It wasn’t until I was older that I realised the impact these words had had on my subconscious. I suffered day to day with severe body dysmorphia. When I was being bullied in school, I put it down to my weight. I blamed myself because I was ‘fat’. When all my friends had boyfriends and I didn’t, it was because I was ‘fat’. I hated looking at photos of myself, I hated going shopping for clothes, I just hated everything about who I was. Often the thought of how I looked would completely debilitate me from leaving the house.

Dating became something I dreaded because I would become so fixated on trying to watch what I ate and could hardly focus on anything else. The realisation of how badly I viewed myself really hit me when I was looking through photos from when I was addicted to drugs. And remembering that even in that time, I absolutely hated my body. Removing drugs from my life made things worse for my weight as I ballooned in size and in my relapses, I often contemplated giving up the fight to quit so that I could lose some weight… Don’t even…

When I met George (my now Husband), I was suffering inside so badly. Constantly comparing myself to other women, wondering what on earth he saw in me when there were all these other beautiful women out there. When he asked me to marry him I couldn’t believe it and I could not have been happier! In that moment, there was not another thought in my mind other than excitement! But sadly, as I looked through the photos afterwards, I pulled myself to pieces. I’m so fat, I wish I had put makeup on, my hair was a mess, my double chin, my dress looked frumpy etc etc...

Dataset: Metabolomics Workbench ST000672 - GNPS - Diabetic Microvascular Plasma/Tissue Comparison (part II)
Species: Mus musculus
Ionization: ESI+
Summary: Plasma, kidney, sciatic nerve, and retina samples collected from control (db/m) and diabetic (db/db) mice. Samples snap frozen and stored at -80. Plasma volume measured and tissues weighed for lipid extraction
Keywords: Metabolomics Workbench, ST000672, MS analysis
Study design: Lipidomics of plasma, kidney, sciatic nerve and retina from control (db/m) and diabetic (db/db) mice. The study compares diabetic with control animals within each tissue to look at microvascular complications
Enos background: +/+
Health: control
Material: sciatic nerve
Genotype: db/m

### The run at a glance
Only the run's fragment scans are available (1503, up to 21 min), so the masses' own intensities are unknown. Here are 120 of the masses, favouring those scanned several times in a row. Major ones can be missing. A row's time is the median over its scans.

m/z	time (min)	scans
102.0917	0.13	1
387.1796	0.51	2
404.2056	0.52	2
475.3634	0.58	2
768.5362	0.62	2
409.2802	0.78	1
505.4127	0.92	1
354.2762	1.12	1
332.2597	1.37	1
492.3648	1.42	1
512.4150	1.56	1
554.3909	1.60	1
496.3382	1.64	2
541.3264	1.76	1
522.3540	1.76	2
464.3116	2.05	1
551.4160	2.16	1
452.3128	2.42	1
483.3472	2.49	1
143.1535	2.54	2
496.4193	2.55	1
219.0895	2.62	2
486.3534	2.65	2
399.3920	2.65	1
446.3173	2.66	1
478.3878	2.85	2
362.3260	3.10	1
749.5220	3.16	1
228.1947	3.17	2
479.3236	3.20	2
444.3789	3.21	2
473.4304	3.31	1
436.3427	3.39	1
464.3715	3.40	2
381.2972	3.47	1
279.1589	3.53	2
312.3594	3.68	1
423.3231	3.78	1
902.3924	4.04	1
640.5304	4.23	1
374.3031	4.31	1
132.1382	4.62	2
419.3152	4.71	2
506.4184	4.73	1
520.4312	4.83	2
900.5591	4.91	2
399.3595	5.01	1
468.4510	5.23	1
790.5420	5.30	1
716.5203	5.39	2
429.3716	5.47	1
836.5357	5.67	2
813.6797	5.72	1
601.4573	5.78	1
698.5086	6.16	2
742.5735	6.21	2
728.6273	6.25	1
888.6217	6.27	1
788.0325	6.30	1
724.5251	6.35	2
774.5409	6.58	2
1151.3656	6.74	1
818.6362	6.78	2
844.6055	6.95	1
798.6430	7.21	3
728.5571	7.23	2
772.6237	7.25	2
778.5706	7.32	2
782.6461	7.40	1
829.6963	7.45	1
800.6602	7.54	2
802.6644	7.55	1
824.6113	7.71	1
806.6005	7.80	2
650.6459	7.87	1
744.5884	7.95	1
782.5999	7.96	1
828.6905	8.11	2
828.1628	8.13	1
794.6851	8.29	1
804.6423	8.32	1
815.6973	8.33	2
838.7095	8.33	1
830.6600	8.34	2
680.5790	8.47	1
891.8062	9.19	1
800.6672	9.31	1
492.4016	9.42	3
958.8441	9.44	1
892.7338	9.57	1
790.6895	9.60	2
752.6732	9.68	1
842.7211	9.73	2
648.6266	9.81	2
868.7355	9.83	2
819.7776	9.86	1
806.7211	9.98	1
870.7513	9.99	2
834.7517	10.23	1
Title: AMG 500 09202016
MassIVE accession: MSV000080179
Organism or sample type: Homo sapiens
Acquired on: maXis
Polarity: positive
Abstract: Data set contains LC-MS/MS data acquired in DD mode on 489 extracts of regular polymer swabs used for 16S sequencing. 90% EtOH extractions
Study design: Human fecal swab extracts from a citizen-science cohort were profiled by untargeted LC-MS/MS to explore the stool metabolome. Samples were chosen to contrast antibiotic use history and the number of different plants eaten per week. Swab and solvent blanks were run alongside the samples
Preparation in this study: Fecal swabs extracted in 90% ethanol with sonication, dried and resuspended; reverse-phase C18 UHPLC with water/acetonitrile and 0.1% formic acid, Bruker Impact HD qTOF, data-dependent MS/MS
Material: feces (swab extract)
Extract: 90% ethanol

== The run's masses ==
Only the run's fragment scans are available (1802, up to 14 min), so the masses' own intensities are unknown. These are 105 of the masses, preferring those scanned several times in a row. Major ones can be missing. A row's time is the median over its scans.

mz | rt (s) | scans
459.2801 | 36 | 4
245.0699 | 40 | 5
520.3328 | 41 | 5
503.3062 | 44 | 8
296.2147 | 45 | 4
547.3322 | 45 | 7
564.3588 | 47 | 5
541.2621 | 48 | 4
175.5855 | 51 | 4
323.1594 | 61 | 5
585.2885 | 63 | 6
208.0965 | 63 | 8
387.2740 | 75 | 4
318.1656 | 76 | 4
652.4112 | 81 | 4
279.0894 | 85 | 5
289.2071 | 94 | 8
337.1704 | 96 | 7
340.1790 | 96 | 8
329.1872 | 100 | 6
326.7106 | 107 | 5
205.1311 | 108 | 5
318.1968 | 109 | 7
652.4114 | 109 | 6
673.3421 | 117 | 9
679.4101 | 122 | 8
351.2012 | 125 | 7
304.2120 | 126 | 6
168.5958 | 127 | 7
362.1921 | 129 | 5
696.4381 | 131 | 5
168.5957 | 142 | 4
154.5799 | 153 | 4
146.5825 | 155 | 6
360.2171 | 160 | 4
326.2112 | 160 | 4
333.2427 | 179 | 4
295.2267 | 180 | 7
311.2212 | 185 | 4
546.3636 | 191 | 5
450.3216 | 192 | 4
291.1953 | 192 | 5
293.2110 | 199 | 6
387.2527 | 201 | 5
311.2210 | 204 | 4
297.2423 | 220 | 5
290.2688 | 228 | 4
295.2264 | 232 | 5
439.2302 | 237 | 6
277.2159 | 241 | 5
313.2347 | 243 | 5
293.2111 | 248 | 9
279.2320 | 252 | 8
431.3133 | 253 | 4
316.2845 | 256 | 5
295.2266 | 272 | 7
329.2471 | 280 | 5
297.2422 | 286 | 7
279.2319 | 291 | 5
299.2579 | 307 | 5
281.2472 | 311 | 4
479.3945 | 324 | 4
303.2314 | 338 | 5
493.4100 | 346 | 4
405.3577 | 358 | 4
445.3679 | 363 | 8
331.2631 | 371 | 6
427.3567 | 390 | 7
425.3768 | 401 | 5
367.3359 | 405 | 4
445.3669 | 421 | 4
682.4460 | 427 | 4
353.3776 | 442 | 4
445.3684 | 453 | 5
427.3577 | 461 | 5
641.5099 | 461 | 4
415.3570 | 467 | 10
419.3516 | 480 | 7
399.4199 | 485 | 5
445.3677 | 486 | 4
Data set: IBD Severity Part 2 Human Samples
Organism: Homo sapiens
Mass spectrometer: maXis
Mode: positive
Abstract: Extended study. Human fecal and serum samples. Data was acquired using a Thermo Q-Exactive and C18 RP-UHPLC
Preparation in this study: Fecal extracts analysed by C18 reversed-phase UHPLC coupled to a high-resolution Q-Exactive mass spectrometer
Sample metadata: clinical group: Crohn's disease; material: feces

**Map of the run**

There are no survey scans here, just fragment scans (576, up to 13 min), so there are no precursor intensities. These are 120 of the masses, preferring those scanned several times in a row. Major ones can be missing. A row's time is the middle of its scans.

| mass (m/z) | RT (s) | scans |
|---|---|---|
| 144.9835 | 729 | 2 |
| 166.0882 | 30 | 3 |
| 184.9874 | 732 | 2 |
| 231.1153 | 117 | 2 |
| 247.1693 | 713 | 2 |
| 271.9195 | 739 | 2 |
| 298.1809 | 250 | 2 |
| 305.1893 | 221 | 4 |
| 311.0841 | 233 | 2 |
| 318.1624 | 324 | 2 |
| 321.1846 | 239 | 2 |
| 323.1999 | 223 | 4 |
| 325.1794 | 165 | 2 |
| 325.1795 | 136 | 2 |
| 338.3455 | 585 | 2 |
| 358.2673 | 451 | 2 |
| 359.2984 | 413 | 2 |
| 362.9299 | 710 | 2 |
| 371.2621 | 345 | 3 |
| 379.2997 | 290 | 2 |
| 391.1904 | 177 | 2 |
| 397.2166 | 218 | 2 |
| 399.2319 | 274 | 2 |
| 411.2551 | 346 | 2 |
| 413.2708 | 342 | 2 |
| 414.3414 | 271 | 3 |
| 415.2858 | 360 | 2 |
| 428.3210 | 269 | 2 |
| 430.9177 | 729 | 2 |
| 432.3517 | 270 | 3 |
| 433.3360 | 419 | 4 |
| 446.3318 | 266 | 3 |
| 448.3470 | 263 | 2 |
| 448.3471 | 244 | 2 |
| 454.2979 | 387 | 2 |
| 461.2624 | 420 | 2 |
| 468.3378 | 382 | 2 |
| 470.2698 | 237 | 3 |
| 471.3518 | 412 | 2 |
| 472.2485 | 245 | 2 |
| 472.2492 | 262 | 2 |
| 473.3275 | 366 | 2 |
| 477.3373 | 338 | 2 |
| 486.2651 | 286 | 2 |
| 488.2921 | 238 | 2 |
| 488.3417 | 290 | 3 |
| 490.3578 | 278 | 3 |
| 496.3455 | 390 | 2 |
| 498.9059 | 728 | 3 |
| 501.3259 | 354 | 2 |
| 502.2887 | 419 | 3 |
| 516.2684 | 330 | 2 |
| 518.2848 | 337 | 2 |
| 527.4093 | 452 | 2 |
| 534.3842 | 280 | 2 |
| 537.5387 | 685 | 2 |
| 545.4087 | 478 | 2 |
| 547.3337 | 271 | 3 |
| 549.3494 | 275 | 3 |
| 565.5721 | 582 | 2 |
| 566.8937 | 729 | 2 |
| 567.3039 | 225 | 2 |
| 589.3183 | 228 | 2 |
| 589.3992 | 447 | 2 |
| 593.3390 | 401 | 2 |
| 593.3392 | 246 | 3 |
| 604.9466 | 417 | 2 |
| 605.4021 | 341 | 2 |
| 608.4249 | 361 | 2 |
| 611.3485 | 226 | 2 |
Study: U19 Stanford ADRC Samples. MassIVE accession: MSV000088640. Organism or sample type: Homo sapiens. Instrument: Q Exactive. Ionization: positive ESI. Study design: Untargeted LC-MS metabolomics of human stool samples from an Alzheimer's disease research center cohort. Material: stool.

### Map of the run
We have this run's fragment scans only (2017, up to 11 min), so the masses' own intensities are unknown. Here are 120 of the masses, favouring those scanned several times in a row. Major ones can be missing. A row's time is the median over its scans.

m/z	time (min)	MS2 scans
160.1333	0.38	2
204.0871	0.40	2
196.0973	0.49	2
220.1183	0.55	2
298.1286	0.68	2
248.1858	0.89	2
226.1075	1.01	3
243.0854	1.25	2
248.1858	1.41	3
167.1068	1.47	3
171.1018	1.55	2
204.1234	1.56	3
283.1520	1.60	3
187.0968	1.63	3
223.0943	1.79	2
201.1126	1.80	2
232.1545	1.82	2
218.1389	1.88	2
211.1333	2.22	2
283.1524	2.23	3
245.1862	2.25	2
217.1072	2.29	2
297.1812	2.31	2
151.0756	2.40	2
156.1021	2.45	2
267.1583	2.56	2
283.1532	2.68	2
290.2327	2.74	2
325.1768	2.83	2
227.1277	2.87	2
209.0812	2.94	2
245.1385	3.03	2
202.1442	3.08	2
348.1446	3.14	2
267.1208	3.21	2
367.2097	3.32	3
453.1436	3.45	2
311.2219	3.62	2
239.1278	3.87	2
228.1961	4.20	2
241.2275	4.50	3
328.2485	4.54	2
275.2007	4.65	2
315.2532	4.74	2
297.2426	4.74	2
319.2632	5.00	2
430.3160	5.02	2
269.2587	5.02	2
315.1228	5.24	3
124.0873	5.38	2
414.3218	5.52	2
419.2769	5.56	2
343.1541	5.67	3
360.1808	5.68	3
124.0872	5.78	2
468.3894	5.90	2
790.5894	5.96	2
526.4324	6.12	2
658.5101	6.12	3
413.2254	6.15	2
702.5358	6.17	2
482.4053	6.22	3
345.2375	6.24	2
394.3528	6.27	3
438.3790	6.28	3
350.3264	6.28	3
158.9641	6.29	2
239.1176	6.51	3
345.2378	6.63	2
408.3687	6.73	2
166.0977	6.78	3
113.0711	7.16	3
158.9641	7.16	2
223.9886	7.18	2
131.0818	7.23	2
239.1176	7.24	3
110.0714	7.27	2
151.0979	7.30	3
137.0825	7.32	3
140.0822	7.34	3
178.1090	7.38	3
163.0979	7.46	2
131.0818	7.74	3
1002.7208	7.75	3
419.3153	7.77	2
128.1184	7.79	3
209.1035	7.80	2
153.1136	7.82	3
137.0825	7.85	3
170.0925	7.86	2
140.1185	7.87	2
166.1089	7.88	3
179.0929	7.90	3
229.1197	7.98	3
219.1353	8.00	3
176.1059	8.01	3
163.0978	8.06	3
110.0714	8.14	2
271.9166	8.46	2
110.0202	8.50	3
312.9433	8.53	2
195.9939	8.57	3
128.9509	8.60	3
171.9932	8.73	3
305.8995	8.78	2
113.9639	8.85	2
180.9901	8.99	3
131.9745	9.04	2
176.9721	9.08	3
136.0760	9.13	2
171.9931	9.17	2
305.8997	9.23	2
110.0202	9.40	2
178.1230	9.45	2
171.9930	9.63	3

As our relationship grew, I started to acknowledge more and more that I had a problem. I started to recognise the effects of my negative thinking but I just couldn’t break free from the daily patterns I had developed. I lost myself in the planning of the wedding and for a few months I didn’t even have time to stop and think about how I looked. For a minute, I thought I was making great progress and that once George and I were married, the thoughts would go away completely. Sadly, they did not. In fact, they got a lot, lot worse. And suddenly, there it was…. ‘If I get fat, he will leave me’. This thought was more real to me now than it had ever been. I was married. And the idea of losing my best friend was overwhelming.

For a long time, I suffered in this head space in silence. It was bad. All day every day I thought about how I looked and how disgusting I was. If I ate bad food, I binged on it and then made myself sick in a bid to keep the weight off (not realising that doing that wreaks havoc with your system and doesn’t help you keep weight off at all) all while striving to be the best damn housewife that ever lived with three homemade meals a day as well as all the baked goods you can imagine. If I couldn’t get to a bathroom unnoticed after a binge, I would go into a mental meltdown. Panic would overtake my body and my thoughts. It wouldn’t matter what was happening around me, all I could think about was that I couldn’t get it out. My mind was a very disordered, all-consuming place to live in.